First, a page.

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Nov 1, 2019

Fooled by randomness? Revisiting coaching changes in professional golf

- November 1, 2019

In an earlier blog post we did what could be
considered a descriptive analysis of 39 golfers who made coaching changes since 2004. While there was
certainly a lot of idiosyncratic variation in a given golfer's performance before and after their coaching switch,
in the aggregate we saw that performance declined leading up to the switch and improved
after it, with the average decline and subsequent improvement roughly offsetting each other. In the original post
we were uncritical of this result, suggesting that coaches
*"did help [their players] return to their 'pre-slump' level of play"*. In hindsight, it appears we
may have been fooled by randomness to some degree, as this pattern can (perhaps) also be rationalized by a
purely statistical phenomenon: regression to the mean.

According to Wikipedia, regression to the mean arises when more extreme measurements of a random variable tend to be less extreme when measured again. Hm, well what is a random variable? Again, according to Wikipedia, (informally) a random variable is a variable whose values depend on the outcomes of a random phenomenon. Okay, Wikipedia not being particularly helpful here. Let’s think of a random phenomenon as something that is, at least in part, unpredictable. Unpredictability can take many forms: tossing a coin and seeing which side lands facing up is an obvious example, but it can also simply reflect lack of information — if, instead of tossing the coin, you place it with Heads facing up underneath your hand, the variable “side of coin facing up” is not predictable to me (assuming I didn’t see how you placed the coin) even though it is a known quantity to you [1]. Climbing back up to where we began, a random variable is then some object whose value is, to some degree, unpredictable; regression to the mean is the observation that more extreme values of an unpredictable quantity tend to be followed by less extreme values.

Some examples may help illustrate the point. When rolling a fair die, the expected outcome is 3.5 (each outcome from 1 to 6 is equally likely to arise, and their average value is 3.5). Therefore, if you roll a 6, you can expect that the value of your next toss will be lower, while if you roll a 1 you can expect the value of your next toss to increase. This is regression to the mean in action. Similarly, in a simple model of professional golf scores, you could think of performance as equal to a fixed skill plus luck. Our expectation for a player’s score on any given day is equal to their skill level. As with the roll of a die, if we observe a performance below expectation (i.e. a player’s skill level) one day, then we can expect improvement (relative to that performance) the next. The opposite will also be true: performances above expectation will be followed by worse performances, on average. This provides a less interesting explanation for the common belief that “it is hard to follow up a great round with another good one” — really, this is mostly accounted for by regression to the mean.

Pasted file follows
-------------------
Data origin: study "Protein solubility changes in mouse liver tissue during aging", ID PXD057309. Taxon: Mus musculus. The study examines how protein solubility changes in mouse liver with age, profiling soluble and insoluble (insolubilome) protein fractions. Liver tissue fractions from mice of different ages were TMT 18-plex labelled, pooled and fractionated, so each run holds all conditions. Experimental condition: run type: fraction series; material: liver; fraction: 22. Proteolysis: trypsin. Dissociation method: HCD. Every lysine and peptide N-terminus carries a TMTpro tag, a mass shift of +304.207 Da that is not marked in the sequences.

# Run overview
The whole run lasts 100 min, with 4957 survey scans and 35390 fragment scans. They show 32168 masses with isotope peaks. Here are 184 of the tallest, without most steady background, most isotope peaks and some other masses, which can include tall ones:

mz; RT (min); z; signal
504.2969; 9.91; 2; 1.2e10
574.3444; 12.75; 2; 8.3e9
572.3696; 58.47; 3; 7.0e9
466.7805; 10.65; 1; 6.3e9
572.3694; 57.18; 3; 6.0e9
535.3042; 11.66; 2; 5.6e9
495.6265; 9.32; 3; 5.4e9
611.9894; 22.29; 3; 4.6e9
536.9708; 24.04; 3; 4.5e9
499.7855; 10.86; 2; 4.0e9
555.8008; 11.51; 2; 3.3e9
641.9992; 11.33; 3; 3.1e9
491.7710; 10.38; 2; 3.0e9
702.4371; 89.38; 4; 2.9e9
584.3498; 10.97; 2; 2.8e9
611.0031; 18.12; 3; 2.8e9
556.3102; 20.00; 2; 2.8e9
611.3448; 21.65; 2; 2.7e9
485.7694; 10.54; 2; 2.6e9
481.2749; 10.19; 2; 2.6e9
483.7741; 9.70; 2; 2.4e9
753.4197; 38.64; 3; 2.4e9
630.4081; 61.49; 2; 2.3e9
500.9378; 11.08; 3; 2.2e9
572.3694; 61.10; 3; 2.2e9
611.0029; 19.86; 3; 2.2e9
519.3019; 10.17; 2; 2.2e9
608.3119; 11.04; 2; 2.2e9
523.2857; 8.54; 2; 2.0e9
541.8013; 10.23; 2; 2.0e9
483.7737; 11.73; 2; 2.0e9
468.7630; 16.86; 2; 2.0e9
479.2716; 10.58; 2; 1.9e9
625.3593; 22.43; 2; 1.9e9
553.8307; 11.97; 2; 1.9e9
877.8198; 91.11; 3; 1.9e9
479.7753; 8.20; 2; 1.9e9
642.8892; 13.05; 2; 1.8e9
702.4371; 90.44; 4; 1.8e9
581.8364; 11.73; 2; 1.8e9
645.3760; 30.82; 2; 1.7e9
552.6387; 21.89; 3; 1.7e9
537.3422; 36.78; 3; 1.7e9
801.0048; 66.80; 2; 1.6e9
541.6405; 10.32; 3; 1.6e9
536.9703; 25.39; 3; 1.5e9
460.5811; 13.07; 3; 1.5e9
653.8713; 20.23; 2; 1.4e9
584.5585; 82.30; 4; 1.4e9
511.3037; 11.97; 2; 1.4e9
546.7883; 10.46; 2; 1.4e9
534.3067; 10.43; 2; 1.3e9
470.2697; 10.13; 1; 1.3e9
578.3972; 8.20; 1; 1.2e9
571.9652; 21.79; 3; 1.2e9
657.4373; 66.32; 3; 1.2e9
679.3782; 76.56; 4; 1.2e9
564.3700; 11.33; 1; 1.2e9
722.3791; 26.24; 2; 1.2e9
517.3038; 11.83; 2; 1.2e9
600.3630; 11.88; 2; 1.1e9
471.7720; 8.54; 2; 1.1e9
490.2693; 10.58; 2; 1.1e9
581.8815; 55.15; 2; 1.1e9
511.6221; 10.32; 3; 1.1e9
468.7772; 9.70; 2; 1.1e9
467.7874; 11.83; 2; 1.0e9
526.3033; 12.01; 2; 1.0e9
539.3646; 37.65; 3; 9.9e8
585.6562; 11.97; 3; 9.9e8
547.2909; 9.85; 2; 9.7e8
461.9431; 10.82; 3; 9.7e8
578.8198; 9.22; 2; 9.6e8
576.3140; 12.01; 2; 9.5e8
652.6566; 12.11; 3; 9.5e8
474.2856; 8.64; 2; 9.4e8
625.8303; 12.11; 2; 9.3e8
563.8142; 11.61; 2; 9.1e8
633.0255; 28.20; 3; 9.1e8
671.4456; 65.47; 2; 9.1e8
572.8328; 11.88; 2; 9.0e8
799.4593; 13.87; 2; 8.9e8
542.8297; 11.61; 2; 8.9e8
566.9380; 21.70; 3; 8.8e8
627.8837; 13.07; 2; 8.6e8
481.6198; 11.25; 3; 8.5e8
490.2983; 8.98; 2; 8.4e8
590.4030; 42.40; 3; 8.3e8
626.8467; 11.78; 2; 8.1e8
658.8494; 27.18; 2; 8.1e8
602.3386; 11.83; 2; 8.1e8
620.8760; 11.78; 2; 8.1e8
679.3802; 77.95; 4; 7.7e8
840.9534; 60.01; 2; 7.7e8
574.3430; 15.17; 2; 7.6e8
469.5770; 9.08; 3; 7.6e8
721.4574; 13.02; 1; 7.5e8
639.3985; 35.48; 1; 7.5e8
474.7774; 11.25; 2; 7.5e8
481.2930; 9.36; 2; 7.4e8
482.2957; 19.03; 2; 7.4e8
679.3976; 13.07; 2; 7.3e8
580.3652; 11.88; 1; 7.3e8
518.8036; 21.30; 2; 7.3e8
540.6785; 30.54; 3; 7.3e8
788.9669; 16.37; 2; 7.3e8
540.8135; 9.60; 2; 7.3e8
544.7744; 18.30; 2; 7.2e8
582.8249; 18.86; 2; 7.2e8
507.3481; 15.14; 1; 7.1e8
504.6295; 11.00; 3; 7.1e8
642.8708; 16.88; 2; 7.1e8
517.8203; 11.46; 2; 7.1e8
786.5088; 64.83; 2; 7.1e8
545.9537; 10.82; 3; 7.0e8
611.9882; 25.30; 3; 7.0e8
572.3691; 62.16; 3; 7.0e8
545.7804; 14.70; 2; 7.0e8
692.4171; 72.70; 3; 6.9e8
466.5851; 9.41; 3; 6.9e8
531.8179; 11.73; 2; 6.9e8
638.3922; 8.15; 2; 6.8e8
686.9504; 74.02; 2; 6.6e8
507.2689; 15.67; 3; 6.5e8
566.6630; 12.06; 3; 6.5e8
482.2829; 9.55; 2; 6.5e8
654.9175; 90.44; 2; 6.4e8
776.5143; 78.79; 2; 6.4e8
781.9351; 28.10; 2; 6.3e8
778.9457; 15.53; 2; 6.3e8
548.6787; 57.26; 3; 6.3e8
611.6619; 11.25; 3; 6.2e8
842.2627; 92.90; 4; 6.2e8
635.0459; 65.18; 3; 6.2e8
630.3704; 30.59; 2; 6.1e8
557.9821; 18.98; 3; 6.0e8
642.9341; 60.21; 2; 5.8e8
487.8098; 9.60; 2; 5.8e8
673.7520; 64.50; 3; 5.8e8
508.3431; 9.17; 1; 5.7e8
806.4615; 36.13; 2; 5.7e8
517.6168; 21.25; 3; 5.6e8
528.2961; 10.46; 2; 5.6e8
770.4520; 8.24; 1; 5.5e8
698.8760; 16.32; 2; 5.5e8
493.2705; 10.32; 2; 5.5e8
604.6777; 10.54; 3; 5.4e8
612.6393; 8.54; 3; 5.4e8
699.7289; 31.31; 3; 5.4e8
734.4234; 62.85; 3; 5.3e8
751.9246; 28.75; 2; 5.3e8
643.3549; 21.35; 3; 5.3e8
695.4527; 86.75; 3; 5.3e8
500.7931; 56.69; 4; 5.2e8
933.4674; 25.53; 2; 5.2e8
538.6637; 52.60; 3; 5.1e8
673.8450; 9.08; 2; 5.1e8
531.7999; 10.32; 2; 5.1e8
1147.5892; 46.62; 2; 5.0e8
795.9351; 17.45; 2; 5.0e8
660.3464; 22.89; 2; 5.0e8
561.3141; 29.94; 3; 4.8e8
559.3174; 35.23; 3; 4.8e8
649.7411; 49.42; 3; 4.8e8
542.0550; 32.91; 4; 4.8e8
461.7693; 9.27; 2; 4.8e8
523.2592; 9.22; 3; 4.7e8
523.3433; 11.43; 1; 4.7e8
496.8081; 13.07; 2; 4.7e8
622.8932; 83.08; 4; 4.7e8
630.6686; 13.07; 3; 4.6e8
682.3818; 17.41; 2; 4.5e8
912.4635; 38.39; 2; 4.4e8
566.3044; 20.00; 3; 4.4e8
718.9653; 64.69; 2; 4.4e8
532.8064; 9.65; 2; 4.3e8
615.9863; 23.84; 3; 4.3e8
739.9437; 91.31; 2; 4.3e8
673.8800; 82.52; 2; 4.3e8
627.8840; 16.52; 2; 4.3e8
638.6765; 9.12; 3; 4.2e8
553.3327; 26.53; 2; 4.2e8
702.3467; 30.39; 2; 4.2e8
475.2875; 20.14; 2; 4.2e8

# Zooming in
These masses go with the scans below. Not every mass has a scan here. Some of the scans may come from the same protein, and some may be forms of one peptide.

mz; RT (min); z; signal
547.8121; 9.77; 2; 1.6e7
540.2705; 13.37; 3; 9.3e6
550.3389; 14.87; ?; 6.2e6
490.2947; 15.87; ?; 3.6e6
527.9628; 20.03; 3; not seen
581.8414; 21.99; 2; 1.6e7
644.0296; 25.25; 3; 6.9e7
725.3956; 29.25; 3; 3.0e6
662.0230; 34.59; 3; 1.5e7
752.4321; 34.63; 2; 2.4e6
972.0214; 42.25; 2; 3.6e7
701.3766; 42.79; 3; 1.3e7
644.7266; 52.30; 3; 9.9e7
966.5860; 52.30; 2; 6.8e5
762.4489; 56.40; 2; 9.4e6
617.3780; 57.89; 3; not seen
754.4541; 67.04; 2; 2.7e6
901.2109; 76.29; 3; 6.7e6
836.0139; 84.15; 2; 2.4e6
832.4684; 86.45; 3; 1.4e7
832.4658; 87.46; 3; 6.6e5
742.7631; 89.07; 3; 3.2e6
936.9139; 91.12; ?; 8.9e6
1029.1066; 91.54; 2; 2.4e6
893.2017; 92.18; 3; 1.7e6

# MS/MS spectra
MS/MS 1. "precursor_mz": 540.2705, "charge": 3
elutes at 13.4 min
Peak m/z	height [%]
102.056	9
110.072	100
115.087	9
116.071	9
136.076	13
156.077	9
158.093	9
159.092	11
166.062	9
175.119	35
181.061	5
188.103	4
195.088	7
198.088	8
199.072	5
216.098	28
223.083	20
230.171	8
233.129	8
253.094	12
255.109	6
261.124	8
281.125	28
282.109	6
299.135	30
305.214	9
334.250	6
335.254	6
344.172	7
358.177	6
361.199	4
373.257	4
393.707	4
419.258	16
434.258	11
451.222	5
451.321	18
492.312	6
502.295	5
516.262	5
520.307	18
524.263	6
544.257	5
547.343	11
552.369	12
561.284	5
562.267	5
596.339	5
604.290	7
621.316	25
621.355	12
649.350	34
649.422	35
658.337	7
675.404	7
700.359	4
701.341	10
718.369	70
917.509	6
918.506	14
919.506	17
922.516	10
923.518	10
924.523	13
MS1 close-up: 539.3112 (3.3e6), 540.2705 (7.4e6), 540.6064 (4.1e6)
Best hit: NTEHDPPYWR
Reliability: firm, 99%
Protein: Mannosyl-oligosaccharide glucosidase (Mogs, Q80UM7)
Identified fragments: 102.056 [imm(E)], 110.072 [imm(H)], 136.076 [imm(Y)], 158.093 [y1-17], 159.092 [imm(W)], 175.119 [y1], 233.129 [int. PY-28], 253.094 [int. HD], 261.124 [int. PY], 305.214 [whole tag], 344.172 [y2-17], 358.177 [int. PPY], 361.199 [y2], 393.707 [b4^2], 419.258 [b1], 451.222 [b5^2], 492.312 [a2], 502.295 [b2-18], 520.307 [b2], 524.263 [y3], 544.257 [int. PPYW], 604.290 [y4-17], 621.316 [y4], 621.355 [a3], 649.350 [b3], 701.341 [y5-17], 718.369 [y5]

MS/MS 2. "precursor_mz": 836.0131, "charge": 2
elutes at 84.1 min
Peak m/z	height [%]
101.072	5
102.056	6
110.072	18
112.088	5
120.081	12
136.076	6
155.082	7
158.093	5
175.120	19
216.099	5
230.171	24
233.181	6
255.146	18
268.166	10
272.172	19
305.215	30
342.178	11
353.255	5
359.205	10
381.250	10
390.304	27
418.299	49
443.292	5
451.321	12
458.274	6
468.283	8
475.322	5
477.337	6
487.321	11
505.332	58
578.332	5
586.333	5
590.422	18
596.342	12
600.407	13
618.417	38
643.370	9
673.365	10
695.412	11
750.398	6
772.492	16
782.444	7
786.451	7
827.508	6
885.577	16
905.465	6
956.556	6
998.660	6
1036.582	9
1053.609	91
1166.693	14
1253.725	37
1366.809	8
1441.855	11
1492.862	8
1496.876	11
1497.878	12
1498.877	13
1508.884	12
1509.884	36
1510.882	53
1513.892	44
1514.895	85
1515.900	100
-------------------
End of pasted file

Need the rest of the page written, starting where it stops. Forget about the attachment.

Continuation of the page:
So when can we expect regression to the mean to occur? The details are a bit technical, but roughly speaking, as long as the repeated measurements are not perfectly correlated, we will observe some regression to the mean. For an example with golf scores, this would require only that Jordan Spieth's scores are not perfectly correlated from one day to the next; if not, we will observe regression to the mean when comparing Spieth's performances on consecutive days [2].

The example mentioned above in relation to golfer performance following a great round hints at why regression to the mean needs to be considered when trying to tease out cause and effect from data. In*Thinking, Fast and Slow*, the psychologist-turned-economist
Daniel Kahneman provides
another example: Kahneman writes of his time working with the Israeli Air Force, and
how one of the flight instructors remarked that when a student performed well on a
manoeuvre and received praise for it, their subsequent performance on the manoeuvre was worse.
The opposite was true for students who performed poorly on their initial attempt: criticism by the
instructor was followed by improved performance. Assuming that pilot performance is at least in part due to luck,
the instructor had mistakenly given a causal explanation to what was actually just
random fluctuations in performance.

It should now be clear why regression to the mean is related to an analysis of the impact of coaching changes in golf. We found that golfers who switch coaches tend to perform poorly leading up to the switch and show improved performance afterwards. By focusing on golfers who switch coaches, we have inadvertently selected for players experiencing spells of poor performance. Given the considerable day-to-day variation in a golfer’s scores, we know that some of this performance dip is likely in part due to temporary underperformance (i.e. bad luck [3]), and therefore we need to account for regression towards the mean when analyzing their subsequent performance.